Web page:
If I were to land a king, it would be because of our parallel destinies to be called home by an unseen force. A salmon’s entire lifespan is a round trip from river to sea and back again. A year after hatching in Alaska’s freshwater lakes and streams, the young fish swim downstream until they are released into the sea, often hundreds of miles away. For the next two to seven years, they move around the ocean, eating smaller fish and mass in preparation for their return journey.
At some point, a flip passes and their only mission is to return to the place, almost exactly, where they came into the world. Over many weeks, salmon leave the ocean to fight their way up an unyielding stream until they find the area where they themselves hatch to find a mate, spawn and die. Their bodies are consumed by insects, which will feed the young salmon when they hatch. It’s that journey that brings them past our waiting bait, and with any luck, into our fridge.
On the last morning, we headed south, the only boat to do so. “It’s hero or bust,” said Captain Tony. “Either you will catch nothing, or we will catch everything.”
We had only caught one king between the four of us in the last three days. While it was the second largest of the season at 33 pounds and enough for each of us to enjoy several meals, it was well short of the limit mandated by our Department of Fish and Game. If we went north, the chances of getting a salmon were slim. We decided to make a big bet.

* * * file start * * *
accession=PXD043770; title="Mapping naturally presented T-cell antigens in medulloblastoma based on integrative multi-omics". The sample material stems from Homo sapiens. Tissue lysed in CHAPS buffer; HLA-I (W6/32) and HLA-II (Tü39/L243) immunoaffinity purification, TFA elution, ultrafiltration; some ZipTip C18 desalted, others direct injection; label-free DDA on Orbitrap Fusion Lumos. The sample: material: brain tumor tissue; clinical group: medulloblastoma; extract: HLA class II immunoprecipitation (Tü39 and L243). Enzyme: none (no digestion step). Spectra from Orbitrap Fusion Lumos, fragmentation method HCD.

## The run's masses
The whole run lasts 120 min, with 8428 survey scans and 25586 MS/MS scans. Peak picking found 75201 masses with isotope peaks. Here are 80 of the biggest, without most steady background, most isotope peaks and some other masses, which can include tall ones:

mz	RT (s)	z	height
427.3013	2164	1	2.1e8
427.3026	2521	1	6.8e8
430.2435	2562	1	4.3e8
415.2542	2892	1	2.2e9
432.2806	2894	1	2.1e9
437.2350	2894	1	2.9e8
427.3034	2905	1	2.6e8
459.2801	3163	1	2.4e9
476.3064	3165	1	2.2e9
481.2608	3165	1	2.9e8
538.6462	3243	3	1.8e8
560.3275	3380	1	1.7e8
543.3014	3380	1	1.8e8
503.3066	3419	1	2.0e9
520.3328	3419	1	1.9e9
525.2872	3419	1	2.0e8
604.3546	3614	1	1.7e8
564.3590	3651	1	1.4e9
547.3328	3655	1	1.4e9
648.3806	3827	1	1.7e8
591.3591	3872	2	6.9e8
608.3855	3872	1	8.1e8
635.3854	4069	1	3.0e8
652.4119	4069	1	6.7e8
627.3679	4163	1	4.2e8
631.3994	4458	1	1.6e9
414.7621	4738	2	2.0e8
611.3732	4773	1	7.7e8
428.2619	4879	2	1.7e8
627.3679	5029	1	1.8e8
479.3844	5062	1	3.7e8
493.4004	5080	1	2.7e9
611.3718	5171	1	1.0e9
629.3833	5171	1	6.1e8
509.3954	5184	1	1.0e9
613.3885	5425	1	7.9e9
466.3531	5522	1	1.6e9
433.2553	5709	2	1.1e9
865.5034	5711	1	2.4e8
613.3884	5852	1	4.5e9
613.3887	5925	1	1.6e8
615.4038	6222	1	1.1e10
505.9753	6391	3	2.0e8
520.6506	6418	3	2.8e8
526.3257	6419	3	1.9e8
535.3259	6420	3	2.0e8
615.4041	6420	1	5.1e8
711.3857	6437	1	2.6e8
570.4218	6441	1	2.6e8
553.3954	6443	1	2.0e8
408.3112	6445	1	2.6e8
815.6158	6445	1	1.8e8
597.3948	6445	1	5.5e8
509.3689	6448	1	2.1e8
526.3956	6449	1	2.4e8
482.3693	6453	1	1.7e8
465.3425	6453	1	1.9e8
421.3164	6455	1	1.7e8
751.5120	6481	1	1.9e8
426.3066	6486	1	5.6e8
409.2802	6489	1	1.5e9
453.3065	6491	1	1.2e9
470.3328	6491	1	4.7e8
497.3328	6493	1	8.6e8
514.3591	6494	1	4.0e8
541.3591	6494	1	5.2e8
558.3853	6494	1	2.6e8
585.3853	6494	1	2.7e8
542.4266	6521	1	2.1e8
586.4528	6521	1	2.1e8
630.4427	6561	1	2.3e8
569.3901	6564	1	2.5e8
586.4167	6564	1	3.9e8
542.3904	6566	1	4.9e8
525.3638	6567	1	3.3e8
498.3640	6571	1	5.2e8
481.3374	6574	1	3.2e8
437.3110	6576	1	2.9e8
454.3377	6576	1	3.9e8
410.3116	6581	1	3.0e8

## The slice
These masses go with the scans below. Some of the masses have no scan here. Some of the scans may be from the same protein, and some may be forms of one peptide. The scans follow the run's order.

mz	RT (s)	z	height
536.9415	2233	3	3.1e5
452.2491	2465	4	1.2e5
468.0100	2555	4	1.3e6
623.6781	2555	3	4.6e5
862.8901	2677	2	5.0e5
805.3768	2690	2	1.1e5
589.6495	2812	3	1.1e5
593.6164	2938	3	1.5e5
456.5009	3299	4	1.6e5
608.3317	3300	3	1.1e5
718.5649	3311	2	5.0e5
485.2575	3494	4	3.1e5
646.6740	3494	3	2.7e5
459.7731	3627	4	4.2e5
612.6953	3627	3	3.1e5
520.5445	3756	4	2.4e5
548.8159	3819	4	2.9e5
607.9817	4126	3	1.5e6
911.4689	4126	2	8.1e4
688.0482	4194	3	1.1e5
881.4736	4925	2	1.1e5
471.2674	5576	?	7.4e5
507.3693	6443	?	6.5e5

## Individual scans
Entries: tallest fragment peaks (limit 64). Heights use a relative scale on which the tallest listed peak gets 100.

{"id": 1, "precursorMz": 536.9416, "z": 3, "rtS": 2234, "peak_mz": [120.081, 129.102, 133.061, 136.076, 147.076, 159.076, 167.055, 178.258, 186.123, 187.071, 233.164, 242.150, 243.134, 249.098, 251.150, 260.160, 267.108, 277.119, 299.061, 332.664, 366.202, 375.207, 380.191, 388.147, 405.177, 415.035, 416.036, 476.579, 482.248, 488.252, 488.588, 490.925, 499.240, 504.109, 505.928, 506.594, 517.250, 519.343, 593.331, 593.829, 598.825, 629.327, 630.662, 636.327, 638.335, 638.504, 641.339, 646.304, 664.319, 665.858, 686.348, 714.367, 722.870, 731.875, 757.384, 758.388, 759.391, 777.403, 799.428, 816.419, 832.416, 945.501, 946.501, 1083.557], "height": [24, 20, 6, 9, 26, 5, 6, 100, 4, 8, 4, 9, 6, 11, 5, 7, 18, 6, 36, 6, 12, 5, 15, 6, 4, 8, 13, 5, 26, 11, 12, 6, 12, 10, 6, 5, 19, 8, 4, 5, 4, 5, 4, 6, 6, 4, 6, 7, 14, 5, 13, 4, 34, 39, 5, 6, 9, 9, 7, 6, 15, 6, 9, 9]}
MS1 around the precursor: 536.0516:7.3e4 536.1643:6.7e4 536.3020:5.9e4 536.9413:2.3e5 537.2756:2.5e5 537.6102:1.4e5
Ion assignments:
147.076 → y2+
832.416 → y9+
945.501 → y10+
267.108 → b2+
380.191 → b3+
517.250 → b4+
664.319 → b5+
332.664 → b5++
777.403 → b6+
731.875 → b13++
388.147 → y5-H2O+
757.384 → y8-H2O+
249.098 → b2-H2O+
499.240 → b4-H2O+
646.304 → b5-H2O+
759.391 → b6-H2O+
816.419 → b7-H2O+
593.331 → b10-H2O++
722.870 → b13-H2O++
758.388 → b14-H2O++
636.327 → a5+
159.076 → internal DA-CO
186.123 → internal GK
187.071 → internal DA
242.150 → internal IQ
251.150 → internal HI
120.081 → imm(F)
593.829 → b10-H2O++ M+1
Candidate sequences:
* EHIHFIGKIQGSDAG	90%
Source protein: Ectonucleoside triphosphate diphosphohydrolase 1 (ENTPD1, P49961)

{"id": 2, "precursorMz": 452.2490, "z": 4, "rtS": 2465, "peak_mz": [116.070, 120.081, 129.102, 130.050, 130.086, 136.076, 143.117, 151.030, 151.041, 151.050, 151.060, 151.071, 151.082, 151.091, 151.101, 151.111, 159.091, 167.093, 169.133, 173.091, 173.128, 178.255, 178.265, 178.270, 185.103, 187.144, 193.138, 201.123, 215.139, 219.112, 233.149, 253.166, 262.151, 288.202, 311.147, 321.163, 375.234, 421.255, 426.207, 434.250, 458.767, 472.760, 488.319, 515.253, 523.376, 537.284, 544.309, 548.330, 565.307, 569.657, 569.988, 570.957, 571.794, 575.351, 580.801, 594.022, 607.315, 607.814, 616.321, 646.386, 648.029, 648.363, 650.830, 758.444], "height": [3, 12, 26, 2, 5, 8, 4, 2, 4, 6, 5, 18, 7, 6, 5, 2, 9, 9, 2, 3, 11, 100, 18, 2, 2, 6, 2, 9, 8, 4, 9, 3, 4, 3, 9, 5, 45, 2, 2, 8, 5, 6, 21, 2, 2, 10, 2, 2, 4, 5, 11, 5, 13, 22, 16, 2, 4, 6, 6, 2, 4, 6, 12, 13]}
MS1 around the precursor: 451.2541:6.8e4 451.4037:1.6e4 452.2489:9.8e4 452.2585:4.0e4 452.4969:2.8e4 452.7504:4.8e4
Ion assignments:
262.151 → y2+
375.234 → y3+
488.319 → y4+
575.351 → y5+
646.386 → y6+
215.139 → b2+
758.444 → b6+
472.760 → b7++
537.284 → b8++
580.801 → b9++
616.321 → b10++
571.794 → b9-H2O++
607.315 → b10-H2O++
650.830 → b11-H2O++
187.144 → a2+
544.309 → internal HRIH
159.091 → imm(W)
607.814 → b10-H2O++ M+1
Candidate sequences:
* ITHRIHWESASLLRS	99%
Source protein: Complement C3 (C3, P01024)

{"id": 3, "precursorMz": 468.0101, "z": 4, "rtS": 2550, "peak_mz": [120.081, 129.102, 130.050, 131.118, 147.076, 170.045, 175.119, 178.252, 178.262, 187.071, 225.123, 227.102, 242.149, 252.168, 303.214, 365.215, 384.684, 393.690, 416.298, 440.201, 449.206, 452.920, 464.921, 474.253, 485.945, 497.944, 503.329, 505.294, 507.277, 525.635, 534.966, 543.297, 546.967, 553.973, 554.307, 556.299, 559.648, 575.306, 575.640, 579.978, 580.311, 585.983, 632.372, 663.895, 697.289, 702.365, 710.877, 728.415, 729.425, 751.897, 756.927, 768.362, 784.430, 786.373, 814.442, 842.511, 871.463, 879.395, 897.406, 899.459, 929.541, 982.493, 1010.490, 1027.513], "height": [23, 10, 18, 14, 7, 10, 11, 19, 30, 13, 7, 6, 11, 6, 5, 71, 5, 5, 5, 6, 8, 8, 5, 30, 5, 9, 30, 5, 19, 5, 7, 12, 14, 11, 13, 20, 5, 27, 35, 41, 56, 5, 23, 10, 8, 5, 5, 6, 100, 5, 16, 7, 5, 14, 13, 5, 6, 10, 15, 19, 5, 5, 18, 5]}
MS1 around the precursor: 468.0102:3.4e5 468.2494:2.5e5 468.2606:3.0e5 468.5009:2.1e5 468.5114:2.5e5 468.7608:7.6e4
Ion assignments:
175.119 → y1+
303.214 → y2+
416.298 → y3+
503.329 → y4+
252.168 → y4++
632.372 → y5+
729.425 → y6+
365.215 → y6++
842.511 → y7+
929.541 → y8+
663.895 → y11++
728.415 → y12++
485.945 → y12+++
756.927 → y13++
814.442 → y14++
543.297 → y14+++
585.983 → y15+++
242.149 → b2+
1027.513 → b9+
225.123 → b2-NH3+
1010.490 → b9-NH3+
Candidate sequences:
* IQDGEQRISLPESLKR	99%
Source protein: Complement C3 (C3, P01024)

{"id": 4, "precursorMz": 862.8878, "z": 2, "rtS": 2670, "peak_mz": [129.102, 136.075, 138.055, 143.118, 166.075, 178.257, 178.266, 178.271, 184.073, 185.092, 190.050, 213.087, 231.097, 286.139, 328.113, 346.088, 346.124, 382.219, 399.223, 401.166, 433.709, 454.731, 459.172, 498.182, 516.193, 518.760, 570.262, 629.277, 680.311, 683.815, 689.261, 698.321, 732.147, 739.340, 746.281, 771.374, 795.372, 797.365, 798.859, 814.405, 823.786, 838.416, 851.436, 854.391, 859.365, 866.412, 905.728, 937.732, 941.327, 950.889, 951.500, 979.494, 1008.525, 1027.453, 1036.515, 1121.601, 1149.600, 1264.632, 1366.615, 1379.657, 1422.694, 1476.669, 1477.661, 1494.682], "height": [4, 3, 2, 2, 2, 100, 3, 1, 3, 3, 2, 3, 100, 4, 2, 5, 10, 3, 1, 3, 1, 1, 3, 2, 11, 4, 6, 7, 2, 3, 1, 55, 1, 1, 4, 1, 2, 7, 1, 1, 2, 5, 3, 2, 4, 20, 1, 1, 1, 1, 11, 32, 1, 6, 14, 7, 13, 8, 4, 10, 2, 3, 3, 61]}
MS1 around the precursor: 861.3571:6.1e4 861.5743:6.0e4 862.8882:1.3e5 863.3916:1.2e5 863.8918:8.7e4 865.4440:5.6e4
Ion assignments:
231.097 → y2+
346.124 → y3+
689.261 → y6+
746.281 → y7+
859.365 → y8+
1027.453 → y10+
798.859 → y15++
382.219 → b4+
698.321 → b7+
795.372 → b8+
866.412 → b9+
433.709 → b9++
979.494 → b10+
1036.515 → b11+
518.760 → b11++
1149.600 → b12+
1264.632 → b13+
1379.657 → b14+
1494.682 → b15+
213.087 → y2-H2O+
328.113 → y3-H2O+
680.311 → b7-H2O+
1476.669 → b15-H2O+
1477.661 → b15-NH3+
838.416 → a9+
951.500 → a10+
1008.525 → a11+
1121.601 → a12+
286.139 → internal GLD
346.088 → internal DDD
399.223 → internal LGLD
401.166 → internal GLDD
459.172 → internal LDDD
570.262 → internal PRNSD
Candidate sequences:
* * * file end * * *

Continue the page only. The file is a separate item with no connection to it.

Although we sailed to a spot directly above the kings we were hoping to catch—they boomeranged on the boat’s depth monitor screen—they just weren’t biting. (There is some truth to the saying that it’s fishing, not catching.)
I did not find a king. Stack that on top of my recent move from Alaska, and a trip back seemed even more important. After settling into a new life in Colorado—making a new set of friends, buying a house, learning how to move—there was comfort in returning to the familiar repetition and patience required of a fishing trip to Alaska.
Soon after, back at the dock, another fisherman told his story about a salmon that got away. “It was so big,” he groaned, holding his hands about three feet apart. And, having been there myself many times over the years, those hands will move further and further away with each return to that story.
If you go
Book now: Waterfall Resort; rates start at $2,775 for three days, two nights
Waterfall Resort operates from June to September each season. The boats allow four passengers each and the captains are equipped to work with anglers of all skill levels. All accommodations are suitable for two people and include rooms in the main lodge and self-contained cabins. The resort includes a dining room, bar, seating areas with water views and a gift and merchandise shop. All tackle is provided, including rods, bait, waders and boots.